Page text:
This is probably the most important rule in film photography and in photography in general, the Sunny 16 rule helps you get the correct exposure in daylight even if your camera doesn’t have a light meter or if it is not reliable enough.
The idea behind this rule is very simple : when you’re outside, shooting during a beautiful day with a strong sunlight and no clouds, you will get a correct exposure if you shoot at f/16 and if you set your shutter speed at 1/“ASA value” (or ISO). For example, if you use a 200 ASA film, under these conditions, you would get a correct exposure if you set your aperture at f/16 and your shutter speed at 1/200s. If you use a 800 ASA film, set your shutter speed at 1/800s – or any speed that is close enough to this value such as 1/1000s. Pretty simple right?
However, these are not the only settings that are going to work in this situation. Let’s imagine your doing a portraiture shoot and you want to hide or mask the background a little, shooting at f/16 won’t give you the best results. But you can open your aperture while you compensate with your shutter speed. Let’s say you want to shoot this scene at f/4, using the same Sunny f/16 rule and adjusting your shutter speed, you know that your exposure will be correct if you set your shutter speed at 1/3200 if you use a 200 ASA film. Your film camera might not be quick enough to take this shot, but at least, you know that your exposure will be correct using these settings.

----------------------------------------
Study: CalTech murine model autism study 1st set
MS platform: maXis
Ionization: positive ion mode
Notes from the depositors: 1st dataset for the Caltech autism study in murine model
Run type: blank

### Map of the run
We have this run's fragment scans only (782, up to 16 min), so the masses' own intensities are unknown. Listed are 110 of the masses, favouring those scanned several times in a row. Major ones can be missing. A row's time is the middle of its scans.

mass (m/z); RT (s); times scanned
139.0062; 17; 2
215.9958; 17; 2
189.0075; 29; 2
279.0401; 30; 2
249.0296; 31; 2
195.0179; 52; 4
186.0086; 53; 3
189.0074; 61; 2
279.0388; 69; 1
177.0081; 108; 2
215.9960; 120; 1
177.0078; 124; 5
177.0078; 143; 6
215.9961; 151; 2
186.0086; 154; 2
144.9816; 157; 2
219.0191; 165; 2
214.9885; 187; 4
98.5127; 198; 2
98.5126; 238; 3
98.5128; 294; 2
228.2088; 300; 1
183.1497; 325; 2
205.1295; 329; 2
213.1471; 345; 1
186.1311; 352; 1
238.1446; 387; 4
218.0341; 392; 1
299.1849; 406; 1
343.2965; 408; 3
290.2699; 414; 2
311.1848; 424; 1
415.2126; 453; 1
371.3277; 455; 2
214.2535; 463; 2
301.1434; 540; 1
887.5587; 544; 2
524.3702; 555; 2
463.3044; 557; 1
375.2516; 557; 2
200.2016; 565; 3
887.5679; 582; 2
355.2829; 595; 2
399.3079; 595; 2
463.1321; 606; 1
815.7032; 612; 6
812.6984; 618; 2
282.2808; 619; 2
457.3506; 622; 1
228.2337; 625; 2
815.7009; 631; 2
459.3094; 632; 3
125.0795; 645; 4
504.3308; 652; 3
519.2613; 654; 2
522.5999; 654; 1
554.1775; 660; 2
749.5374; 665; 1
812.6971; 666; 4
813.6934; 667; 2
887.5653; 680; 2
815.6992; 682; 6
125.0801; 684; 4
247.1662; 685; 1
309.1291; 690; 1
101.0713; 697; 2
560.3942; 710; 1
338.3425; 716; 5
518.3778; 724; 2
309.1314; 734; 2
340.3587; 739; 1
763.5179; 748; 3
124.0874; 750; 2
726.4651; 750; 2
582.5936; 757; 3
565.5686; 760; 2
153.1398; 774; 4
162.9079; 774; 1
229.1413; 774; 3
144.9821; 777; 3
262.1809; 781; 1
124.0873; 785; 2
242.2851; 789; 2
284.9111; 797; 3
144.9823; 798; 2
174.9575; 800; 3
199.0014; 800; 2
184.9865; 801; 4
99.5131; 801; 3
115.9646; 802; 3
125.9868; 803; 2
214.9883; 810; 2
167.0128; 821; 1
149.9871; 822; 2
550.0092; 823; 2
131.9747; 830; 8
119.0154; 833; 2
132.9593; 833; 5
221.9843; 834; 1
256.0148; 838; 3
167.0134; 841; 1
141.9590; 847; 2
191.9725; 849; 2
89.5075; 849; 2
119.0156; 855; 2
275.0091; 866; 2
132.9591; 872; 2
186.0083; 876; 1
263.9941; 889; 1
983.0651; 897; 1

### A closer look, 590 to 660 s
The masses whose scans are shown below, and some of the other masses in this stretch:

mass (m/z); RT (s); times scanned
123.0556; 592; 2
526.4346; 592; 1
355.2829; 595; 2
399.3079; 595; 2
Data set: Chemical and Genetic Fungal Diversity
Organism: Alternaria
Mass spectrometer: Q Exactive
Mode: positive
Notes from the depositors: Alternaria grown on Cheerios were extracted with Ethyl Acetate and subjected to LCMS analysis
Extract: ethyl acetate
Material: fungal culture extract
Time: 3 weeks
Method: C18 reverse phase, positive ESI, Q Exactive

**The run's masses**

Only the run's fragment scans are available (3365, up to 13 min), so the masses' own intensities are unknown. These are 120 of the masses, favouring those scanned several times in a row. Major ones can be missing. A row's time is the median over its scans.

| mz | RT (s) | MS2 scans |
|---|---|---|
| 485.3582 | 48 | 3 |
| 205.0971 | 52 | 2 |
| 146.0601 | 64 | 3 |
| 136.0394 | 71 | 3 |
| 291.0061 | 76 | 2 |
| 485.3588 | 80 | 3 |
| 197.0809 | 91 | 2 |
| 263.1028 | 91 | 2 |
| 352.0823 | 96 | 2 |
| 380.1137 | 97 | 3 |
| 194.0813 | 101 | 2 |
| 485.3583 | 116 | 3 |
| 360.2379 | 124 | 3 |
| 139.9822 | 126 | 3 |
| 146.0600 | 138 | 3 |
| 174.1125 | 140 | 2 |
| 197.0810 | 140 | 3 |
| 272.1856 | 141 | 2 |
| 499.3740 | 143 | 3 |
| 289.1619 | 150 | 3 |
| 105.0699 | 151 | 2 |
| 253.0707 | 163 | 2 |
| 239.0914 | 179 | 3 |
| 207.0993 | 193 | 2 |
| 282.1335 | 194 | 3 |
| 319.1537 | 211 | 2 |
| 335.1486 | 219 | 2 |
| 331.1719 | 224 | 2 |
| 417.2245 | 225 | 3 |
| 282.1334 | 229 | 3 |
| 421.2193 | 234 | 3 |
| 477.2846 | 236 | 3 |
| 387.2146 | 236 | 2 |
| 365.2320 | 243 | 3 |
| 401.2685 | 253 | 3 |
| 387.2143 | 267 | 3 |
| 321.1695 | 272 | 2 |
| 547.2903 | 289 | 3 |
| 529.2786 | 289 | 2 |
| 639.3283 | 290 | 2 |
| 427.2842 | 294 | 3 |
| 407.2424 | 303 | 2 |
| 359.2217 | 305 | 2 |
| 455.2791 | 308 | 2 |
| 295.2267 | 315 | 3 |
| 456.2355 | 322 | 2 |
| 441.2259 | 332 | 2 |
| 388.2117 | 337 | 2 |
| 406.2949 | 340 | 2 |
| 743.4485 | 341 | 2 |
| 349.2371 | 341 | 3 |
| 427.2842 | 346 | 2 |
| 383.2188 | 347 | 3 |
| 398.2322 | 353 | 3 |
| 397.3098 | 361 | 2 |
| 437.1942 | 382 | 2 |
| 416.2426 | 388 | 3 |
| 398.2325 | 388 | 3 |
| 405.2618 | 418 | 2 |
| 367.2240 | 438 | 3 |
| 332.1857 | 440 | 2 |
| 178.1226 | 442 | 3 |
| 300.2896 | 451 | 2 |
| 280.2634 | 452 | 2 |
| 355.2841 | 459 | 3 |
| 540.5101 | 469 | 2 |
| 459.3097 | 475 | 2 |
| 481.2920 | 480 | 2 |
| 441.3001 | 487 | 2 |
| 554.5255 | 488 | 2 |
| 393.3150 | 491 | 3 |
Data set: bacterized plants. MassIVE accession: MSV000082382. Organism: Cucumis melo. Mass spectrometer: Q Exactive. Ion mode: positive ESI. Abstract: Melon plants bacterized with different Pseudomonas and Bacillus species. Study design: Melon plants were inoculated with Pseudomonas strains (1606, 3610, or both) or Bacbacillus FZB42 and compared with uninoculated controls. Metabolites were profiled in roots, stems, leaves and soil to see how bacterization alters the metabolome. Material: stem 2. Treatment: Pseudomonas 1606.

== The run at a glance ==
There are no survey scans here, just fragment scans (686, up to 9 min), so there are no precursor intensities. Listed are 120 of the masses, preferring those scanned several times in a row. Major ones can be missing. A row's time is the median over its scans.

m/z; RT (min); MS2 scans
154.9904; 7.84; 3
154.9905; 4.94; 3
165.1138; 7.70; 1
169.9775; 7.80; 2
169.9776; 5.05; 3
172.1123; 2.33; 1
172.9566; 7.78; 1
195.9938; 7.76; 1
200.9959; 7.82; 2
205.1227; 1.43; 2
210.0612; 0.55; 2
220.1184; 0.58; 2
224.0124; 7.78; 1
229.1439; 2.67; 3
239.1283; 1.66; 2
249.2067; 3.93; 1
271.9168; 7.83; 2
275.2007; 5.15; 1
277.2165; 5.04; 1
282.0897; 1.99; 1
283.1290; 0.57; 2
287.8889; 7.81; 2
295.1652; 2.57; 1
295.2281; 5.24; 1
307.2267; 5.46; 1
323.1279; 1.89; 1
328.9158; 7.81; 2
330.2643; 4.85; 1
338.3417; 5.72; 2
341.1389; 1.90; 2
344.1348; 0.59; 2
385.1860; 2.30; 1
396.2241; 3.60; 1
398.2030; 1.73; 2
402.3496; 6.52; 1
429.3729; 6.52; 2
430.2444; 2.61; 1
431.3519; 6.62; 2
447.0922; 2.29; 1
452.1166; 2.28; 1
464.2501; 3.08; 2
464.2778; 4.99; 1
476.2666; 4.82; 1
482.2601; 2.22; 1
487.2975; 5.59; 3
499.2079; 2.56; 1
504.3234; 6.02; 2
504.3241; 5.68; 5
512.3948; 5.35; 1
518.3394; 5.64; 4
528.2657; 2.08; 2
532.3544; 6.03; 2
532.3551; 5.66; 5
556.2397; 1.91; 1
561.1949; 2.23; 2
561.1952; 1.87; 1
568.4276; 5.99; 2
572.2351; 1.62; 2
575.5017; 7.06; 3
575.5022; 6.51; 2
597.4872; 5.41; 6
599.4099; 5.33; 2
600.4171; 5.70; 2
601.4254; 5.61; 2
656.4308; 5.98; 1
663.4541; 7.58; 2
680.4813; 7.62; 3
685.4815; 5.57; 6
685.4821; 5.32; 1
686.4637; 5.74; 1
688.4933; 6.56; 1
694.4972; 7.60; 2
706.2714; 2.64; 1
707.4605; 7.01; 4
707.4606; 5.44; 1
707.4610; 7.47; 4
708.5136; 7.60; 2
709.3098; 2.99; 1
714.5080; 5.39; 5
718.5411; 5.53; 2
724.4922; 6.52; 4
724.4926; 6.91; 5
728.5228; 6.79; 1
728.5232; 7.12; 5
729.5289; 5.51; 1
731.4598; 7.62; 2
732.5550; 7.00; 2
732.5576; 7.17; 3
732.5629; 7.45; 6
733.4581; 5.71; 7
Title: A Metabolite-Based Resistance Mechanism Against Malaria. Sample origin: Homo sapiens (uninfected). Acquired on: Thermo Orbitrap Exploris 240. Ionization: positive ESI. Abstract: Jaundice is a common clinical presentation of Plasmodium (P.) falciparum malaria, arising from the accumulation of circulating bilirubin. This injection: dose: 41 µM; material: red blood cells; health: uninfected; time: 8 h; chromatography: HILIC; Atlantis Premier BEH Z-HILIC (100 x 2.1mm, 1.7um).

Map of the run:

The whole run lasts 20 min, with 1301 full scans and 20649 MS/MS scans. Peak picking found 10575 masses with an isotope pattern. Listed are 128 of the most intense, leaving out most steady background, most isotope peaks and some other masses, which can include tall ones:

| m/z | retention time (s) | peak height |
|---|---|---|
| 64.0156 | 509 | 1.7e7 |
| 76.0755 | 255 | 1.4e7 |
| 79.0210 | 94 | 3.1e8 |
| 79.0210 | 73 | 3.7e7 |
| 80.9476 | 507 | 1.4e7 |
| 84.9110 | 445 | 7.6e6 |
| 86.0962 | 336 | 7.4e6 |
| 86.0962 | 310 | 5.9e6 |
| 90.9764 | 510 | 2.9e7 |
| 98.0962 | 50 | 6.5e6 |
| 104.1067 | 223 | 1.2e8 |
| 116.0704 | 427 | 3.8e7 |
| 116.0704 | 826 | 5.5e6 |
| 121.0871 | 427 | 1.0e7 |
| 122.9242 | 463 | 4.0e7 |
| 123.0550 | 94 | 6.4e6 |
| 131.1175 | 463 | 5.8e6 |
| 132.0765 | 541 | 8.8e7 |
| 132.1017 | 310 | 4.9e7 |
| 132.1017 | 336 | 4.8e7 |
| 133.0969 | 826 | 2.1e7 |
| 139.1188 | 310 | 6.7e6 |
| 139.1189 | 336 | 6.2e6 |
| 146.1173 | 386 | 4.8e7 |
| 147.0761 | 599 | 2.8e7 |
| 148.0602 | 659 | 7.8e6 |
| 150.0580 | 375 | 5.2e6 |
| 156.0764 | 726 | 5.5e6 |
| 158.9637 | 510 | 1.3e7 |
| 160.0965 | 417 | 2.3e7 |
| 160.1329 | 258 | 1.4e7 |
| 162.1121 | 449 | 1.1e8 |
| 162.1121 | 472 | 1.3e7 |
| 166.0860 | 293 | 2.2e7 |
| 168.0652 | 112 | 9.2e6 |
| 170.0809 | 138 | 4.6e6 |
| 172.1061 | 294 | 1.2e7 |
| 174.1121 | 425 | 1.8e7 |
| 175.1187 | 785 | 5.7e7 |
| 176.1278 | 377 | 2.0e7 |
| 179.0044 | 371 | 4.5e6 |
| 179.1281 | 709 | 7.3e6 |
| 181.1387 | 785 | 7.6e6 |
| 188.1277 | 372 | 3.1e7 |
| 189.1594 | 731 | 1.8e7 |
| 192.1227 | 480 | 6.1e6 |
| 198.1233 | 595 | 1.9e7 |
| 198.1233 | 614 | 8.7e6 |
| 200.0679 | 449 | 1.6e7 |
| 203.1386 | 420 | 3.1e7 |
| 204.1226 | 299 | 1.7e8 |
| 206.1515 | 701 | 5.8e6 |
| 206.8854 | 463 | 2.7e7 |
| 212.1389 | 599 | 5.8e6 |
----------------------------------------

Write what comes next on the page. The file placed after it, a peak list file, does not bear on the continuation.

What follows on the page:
But just remember : this rule only works in plain sunlight! Fortunately, you can still use it in different weather conditions. You should use the f/16 aperture in the sun (with hard shadows), but you can open at f/11 if you’re in a less intense sun (look at the shadows, they should be softer), open at f/8 when it is cloudy (minimal shadows), f/5.6 when overcast (no shadows) and so on. We can sum up this technique using the chart below :
This technique is about the direct light of the scene. But you should also adapt your settings considering the reflections you might have in your shot. For example, if you shoot during a bright sunlight, you should set your aperture to f/16 and your shutter speed to a certain value depending on the film you shoot with. However, if the ground is covered in snow, you will get tons of sun reflections on your ground that will only make your scene brighter. Because of that, you should close your aperture even more – like setting it to f/22 for example – or compensate by doubling or tripling your shutter speed. This remains true if you have only dark colours or mainly shadows in your scene, you might have to slow your shutter speed or open your aperture a little.
I insist, the Sunny 16 rule is very important and is pretty to master. But you should think about the way you want to photograph : start by setting your camera by following the Sunny 16 rule, then look at the reflections you might have or the amount of shadows in your shot. Then, juste think about the look you want to get : you might want to open more your aperture – then you have to compensate with your shutter speed – or you might want a faster shutter speed, then you will have to open your aperture a little more.
In other words, the Sunny 16 rule will help you, but it won’t replace you as a photographer, still think about your shot and your framing. Photography is not only about following rules to get a good exposures, it’s about telling a story and capturing moments.